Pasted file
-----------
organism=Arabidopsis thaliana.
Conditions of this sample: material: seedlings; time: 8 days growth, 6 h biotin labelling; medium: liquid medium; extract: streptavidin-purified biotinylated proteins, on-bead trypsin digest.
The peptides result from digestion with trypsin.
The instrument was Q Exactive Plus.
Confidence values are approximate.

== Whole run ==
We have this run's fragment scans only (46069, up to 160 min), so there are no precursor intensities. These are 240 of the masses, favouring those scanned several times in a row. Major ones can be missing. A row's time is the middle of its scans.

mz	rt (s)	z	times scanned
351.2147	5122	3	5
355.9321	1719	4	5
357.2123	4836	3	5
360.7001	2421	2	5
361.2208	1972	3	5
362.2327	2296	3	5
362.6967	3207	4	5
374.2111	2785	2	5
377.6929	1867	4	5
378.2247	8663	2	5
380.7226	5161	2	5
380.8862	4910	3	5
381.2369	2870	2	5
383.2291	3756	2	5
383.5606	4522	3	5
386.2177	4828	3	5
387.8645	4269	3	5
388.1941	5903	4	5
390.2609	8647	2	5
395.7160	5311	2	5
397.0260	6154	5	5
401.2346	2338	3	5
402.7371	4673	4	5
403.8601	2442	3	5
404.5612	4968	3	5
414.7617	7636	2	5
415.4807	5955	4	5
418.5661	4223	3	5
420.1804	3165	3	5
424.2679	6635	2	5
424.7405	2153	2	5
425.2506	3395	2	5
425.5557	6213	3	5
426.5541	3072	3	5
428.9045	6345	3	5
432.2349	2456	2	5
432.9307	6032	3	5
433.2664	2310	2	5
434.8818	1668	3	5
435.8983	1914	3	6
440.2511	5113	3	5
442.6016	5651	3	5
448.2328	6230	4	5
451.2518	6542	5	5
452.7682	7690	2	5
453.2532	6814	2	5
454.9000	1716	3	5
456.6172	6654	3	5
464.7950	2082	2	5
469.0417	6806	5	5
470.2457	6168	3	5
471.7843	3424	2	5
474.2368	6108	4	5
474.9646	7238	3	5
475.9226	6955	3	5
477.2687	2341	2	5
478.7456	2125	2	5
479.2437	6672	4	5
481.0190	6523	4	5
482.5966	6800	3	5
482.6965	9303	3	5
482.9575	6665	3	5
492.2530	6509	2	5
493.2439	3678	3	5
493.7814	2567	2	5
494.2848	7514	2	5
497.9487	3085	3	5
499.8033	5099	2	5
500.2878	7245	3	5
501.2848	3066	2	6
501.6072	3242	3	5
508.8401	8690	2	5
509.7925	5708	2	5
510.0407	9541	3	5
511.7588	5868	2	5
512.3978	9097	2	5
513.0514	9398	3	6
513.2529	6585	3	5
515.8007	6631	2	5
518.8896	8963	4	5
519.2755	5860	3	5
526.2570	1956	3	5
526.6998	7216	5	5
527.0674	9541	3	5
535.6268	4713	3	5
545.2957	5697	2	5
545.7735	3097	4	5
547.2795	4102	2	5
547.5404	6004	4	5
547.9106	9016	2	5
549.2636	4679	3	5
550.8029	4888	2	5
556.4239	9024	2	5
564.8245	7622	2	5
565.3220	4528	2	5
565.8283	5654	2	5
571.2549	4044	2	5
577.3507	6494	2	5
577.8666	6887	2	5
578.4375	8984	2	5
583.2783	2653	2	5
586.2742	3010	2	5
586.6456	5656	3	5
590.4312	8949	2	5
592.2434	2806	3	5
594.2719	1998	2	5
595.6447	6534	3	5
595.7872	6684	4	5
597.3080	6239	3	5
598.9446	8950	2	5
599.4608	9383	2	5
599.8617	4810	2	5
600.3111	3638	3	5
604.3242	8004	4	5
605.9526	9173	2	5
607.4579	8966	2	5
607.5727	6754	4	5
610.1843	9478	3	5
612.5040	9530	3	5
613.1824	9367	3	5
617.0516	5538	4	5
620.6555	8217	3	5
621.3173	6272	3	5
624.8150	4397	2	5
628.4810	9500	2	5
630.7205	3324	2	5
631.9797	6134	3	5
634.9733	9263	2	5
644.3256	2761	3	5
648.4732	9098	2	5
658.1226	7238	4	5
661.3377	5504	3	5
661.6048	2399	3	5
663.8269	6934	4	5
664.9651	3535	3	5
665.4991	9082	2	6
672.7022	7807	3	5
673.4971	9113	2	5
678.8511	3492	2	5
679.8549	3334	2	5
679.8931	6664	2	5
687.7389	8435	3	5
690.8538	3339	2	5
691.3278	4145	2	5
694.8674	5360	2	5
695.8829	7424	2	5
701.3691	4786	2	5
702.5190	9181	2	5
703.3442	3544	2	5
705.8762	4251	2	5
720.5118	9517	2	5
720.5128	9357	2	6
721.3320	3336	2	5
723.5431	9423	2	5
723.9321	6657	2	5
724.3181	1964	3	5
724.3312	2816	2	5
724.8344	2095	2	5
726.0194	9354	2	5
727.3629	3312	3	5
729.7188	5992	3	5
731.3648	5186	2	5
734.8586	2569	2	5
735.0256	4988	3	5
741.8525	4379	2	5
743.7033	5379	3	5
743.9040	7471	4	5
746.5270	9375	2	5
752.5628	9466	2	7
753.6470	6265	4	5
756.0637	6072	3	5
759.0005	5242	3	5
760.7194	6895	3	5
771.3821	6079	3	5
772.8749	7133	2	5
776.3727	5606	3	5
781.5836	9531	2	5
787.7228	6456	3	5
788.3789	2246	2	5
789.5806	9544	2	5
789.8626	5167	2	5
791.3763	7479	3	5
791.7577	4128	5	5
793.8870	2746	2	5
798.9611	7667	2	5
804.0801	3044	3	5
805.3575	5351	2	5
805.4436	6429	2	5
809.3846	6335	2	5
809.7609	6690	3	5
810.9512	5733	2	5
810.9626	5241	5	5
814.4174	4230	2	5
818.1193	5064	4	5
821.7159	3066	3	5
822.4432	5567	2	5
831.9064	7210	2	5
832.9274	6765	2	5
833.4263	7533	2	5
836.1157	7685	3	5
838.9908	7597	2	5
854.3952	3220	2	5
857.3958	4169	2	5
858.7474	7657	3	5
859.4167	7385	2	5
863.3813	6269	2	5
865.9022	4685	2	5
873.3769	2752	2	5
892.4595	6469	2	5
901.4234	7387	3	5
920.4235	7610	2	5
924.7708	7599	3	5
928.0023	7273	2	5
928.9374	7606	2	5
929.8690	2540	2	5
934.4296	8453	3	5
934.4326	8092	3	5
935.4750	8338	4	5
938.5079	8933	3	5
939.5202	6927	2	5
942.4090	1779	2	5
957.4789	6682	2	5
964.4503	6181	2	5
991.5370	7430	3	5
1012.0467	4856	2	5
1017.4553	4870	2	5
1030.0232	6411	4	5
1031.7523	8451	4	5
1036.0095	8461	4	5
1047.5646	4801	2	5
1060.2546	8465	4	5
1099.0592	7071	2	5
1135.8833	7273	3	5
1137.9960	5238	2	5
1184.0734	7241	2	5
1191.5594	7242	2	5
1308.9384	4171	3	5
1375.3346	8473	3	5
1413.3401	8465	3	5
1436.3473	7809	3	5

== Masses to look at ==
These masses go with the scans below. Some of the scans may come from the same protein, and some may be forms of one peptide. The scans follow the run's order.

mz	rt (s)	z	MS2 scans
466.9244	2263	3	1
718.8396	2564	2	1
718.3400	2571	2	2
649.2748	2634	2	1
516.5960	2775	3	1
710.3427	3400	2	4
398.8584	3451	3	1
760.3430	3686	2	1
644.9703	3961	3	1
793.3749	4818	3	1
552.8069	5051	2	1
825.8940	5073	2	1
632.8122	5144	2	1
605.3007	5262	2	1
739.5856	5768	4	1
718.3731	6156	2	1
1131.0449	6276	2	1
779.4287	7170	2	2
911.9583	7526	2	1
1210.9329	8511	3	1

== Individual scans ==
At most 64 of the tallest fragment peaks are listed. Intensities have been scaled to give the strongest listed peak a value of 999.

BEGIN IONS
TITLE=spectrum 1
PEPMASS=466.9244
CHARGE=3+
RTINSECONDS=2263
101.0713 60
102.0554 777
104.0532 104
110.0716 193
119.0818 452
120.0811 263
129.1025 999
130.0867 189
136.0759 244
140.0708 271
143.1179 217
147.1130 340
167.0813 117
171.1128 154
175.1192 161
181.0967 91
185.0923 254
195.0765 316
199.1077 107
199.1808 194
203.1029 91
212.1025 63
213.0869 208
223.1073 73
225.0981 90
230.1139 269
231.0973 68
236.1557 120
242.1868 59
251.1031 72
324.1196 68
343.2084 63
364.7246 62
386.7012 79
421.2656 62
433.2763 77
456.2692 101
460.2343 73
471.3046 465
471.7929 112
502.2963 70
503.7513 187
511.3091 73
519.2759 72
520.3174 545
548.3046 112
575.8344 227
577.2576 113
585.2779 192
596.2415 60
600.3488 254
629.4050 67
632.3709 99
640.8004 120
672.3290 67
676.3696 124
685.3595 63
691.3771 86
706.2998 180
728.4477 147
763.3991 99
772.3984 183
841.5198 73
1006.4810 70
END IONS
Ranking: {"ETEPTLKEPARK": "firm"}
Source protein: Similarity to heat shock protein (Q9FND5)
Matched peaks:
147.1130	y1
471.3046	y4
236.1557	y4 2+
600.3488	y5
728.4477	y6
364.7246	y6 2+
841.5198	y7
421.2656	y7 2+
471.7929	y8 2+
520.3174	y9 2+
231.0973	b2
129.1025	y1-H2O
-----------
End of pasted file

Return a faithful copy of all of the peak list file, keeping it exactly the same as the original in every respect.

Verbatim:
organism=Arabidopsis thaliana.
Conditions of this sample: material: seedlings; time: 8 days growth, 6 h biotin labelling; medium: liquid medium; extract: streptavidin-purified biotinylated proteins, on-bead trypsin digest.
The peptides result from digestion with trypsin.
The instrument was Q Exactive Plus.
Confidence values are approximate.

== Whole run ==
We have this run's fragment scans only (46069, up to 160 min), so there are no precursor intensities. These are 240 of the masses, favouring those scanned several times in a row. Major ones can be missing. A row's time is the middle of its scans.

mz	rt (s)	z	times scanned
351.2147	5122	3	5
355.9321	1719	4	5
357.2123	4836	3	5
360.7001	2421	2	5
361.2208	1972	3	5
362.2327	2296	3	5
362.6967	3207	4	5
374.2111	2785	2	5
377.6929	1867	4	5
378.2247	8663	2	5
380.7226	5161	2	5
380.8862	4910	3	5
381.2369	2870	2	5
383.2291	3756	2	5
383.5606	4522	3	5
386.2177	4828	3	5
387.8645	4269	3	5
388.1941	5903	4	5
390.2609	8647	2	5
395.7160	5311	2	5
397.0260	6154	5	5
401.2346	2338	3	5
402.7371	4673	4	5
403.8601	2442	3	5
404.5612	4968	3	5
414.7617	7636	2	5
415.4807	5955	4	5
418.5661	4223	3	5
420.1804	3165	3	5
424.2679	6635	2	5
424.7405	2153	2	5
425.2506	3395	2	5
425.5557	6213	3	5
426.5541	3072	3	5
428.9045	6345	3	5
432.2349	2456	2	5
432.9307	6032	3	5
433.2664	2310	2	5
434.8818	1668	3	5
435.8983	1914	3	6
440.2511	5113	3	5
442.6016	5651	3	5
448.2328	6230	4	5
451.2518	6542	5	5
452.7682	7690	2	5
453.2532	6814	2	5
454.9000	1716	3	5
456.6172	6654	3	5
464.7950	2082	2	5
469.0417	6806	5	5
470.2457	6168	3	5
471.7843	3424	2	5
474.2368	6108	4	5
474.9646	7238	3	5
475.9226	6955	3	5
477.2687	2341	2	5
478.7456	2125	2	5
479.2437	6672	4	5
481.0190	6523	4	5
482.5966	6800	3	5
482.6965	9303	3	5
482.9575	6665	3	5
492.2530	6509	2	5
493.2439	3678	3	5
493.7814	2567	2	5
494.2848	7514	2	5
497.9487	3085	3	5
499.8033	5099	2	5
500.2878	7245	3	5
501.2848	3066	2	6
501.6072	3242	3	5
508.8401	8690	2	5
509.7925	5708	2	5
510.0407	9541	3	5
511.7588	5868	2	5
512.3978	9097	2	5
513.0514	9398	3	6
513.2529	6585	3	5
515.8007	6631	2	5
518.8896	8963	4	5
519.2755	5860	3	5
526.2570	1956	3	5
526.6998	7216	5	5
527.0674	9541	3	5
535.6268	4713	3	5
545.2957	5697	2	5
545.7735	3097	4	5
547.2795	4102	2	5
547.5404	6004	4	5
547.9106	9016	2	5
549.2636	4679	3	5
550.8029	4888	2	5
556.4239	9024	2	5
564.8245	7622	2	5
565.3220	4528	2	5
565.8283	5654	2	5
571.2549	4044	2	5
577.3507	6494	2	5
577.8666	6887	2	5
578.4375	8984	2	5
583.2783	2653	2	5
586.2742	3010	2	5
586.6456	5656	3	5
590.4312	8949	2	5
592.2434	2806	3	5
594.2719	1998	2	5
595.6447	6534	3	5
595.7872	6684	4	5
597.3080	6239	3	5
598.9446	8950	2	5
599.4608	9383	2	5
599.8617	4810	2	5
600.3111	3638	3	5
604.3242	8004	4	5
605.9526	9173	2	5
607.4579	8966	2	5
607.5727	6754	4	5
610.1843	9478	3	5
612.5040	9530	3	5
613.1824	9367	3	5
617.0516	5538	4	5
620.6555	8217	3	5
621.3173	6272	3	5
624.8150	4397	2	5
628.4810	9500	2	5
630.7205	3324	2	5
631.9797	6134	3	5
634.9733	9263	2	5
644.3256	2761	3	5
648.4732	9098	2	5
658.1226	7238	4	5
661.3377	5504	3	5
661.6048	2399	3	5
663.8269	6934	4	5
664.9651	3535	3	5
665.4991	9082	2	6
672.7022	7807	3	5
673.4971	9113	2	5
678.8511	3492	2	5
679.8549	3334	2	5
679.8931	6664	2	5
687.7389	8435	3	5
690.8538	3339	2	5
691.3278	4145	2	5
694.8674	5360	2	5
695.8829	7424	2	5
701.3691	4786	2	5
702.5190	9181	2	5
703.3442	3544	2	5
705.8762	4251	2	5
720.5118	9517	2	5
720.5128	9357	2	6
721.3320	3336	2	5
723.5431	9423	2	5
723.9321	6657	2	5
724.3181	1964	3	5
724.3312	2816	2	5
724.8344	2095	2	5
726.0194	9354	2	5
727.3629	3312	3	5
729.7188	5992	3	5
731.3648	5186	2	5
734.8586	2569	2	5
735.0256	4988	3	5
741.8525	4379	2	5
743.7033	5379	3	5
743.9040	7471	4	5
746.5270	9375	2	5
752.5628	9466	2	7
753.6470	6265	4	5
756.0637	6072	3	5
759.0005	5242	3	5
760.7194	6895	3	5
771.3821	6079	3	5
772.8749	7133	2	5
776.3727	5606	3	5
781.5836	9531	2	5
787.7228	6456	3	5
788.3789	2246	2	5
789.5806	9544	2	5
789.8626	5167	2	5
791.3763	7479	3	5
791.7577	4128	5	5
793.8870	2746	2	5
798.9611	7667	2	5
804.0801	3044	3	5
805.3575	5351	2	5
805.4436	6429	2	5
809.3846	6335	2	5
809.7609	6690	3	5
810.9512	5733	2	5
810.9626	5241	5	5
814.4174	4230	2	5
818.1193	5064	4	5
821.7159	3066	3	5
822.4432	5567	2	5
831.9064	7210	2	5
832.9274	6765	2	5
833.4263	7533	2	5
836.1157	7685	3	5
838.9908	7597	2	5
854.3952	3220	2	5
857.3958	4169	2	5
858.7474	7657	3	5
859.4167	7385	2	5
863.3813	6269	2	5
865.9022	4685	2	5
873.3769	2752	2	5
892.4595	6469	2	5
901.4234	7387	3	5
920.4235	7610	2	5
924.7708	7599	3	5
928.0023	7273	2	5
928.9374	7606	2	5
929.8690	2540	2	5
934.4296	8453	3	5
934.4326	8092	3	5
935.4750	8338	4	5
938.5079	8933	3	5
939.5202	6927	2	5
942.4090	1779	2	5
957.4789	6682	2	5
964.4503	6181	2	5
991.5370	7430	3	5
1012.0467	4856	2	5
1017.4553	4870	2	5
1030.0232	6411	4	5
1031.7523	8451	4	5
1036.0095	8461	4	5
1047.5646	4801	2	5
1060.2546	8465	4	5
1099.0592	7071	2	5
1135.8833	7273	3	5
1137.9960	5238	2	5
1184.0734	7241	2	5
1191.5594	7242	2	5
1308.9384	4171	3	5
1375.3346	8473	3	5
1413.3401	8465	3	5
1436.3473	7809	3	5

== Masses to look at ==
These masses go with the scans below. Some of the scans may come from the same protein, and some may be forms of one peptide. The scans follow the run's order.

mz	rt (s)	z	MS2 scans
466.9244	2263	3	1
718.8396	2564	2	1
718.3400	2571	2	2
649.2748	2634	2	1
516.5960	2775	3	1
710.3427	3400	2	4
398.8584	3451	3	1
760.3430	3686	2	1
644.9703	3961	3	1
793.3749	4818	3	1
552.8069	5051	2	1
825.8940	5073	2	1
632.8122	5144	2	1
605.3007	5262	2	1
739.5856	5768	4	1
718.3731	6156	2	1
1131.0449	6276	2	1
779.4287	7170	2	2
911.9583	7526	2	1
1210.9329	8511	3	1

== Individual scans ==
At most 64 of the tallest fragment peaks are listed. Intensities have been scaled to give the strongest listed peak a value of 999.

BEGIN IONS
TITLE=spectrum 1
PEPMASS=466.9244
CHARGE=3+
RTINSECONDS=2263
101.0713 60
102.0554 777
104.0532 104
110.0716 193
119.0818 452
120.0811 263
129.1025 999
130.0867 189
136.0759 244
140.0708 271
143.1179 217
147.1130 340
167.0813 117
171.1128 154
175.1192 161
181.0967 91
185.0923 254
195.0765 316
199.1077 107
199.1808 194
203.1029 91
212.1025 63
213.0869 208
223.1073 73
225.0981 90
230.1139 269
231.0973 68
236.1557 120
242.1868 59
251.1031 72
324.1196 68
343.2084 63
364.7246 62
386.7012 79
421.2656 62
433.2763 77
456.2692 101
460.2343 73
471.3046 465
471.7929 112
502.2963 70
503.7513 187
511.3091 73
519.2759 72
520.3174 545
548.3046 112
575.8344 227
577.2576 113
585.2779 192
596.2415 60
600.3488 254
629.4050 67
632.3709 99
640.8004 120
672.3290 67
676.3696 124
685.3595 63
691.3771 86
706.2998 180
728.4477 147
763.3991 99
772.3984 183
841.5198 73
1006.4810 70
END IONS
Ranking: {"ETEPTLKEPARK": "firm"}
Source protein: Similarity to heat shock protein (Q9FND5)
Matched peaks:
147.1130	y1
471.3046	y4
236.1557	y4 2+
600.3488	y5
728.4477	y6
364.7246	y6 2+
841.5198	y7
421.2656	y7 2+
471.7929	y8 2+
520.3174	y9 2+
231.0973	b2
129.1025	y1-H2O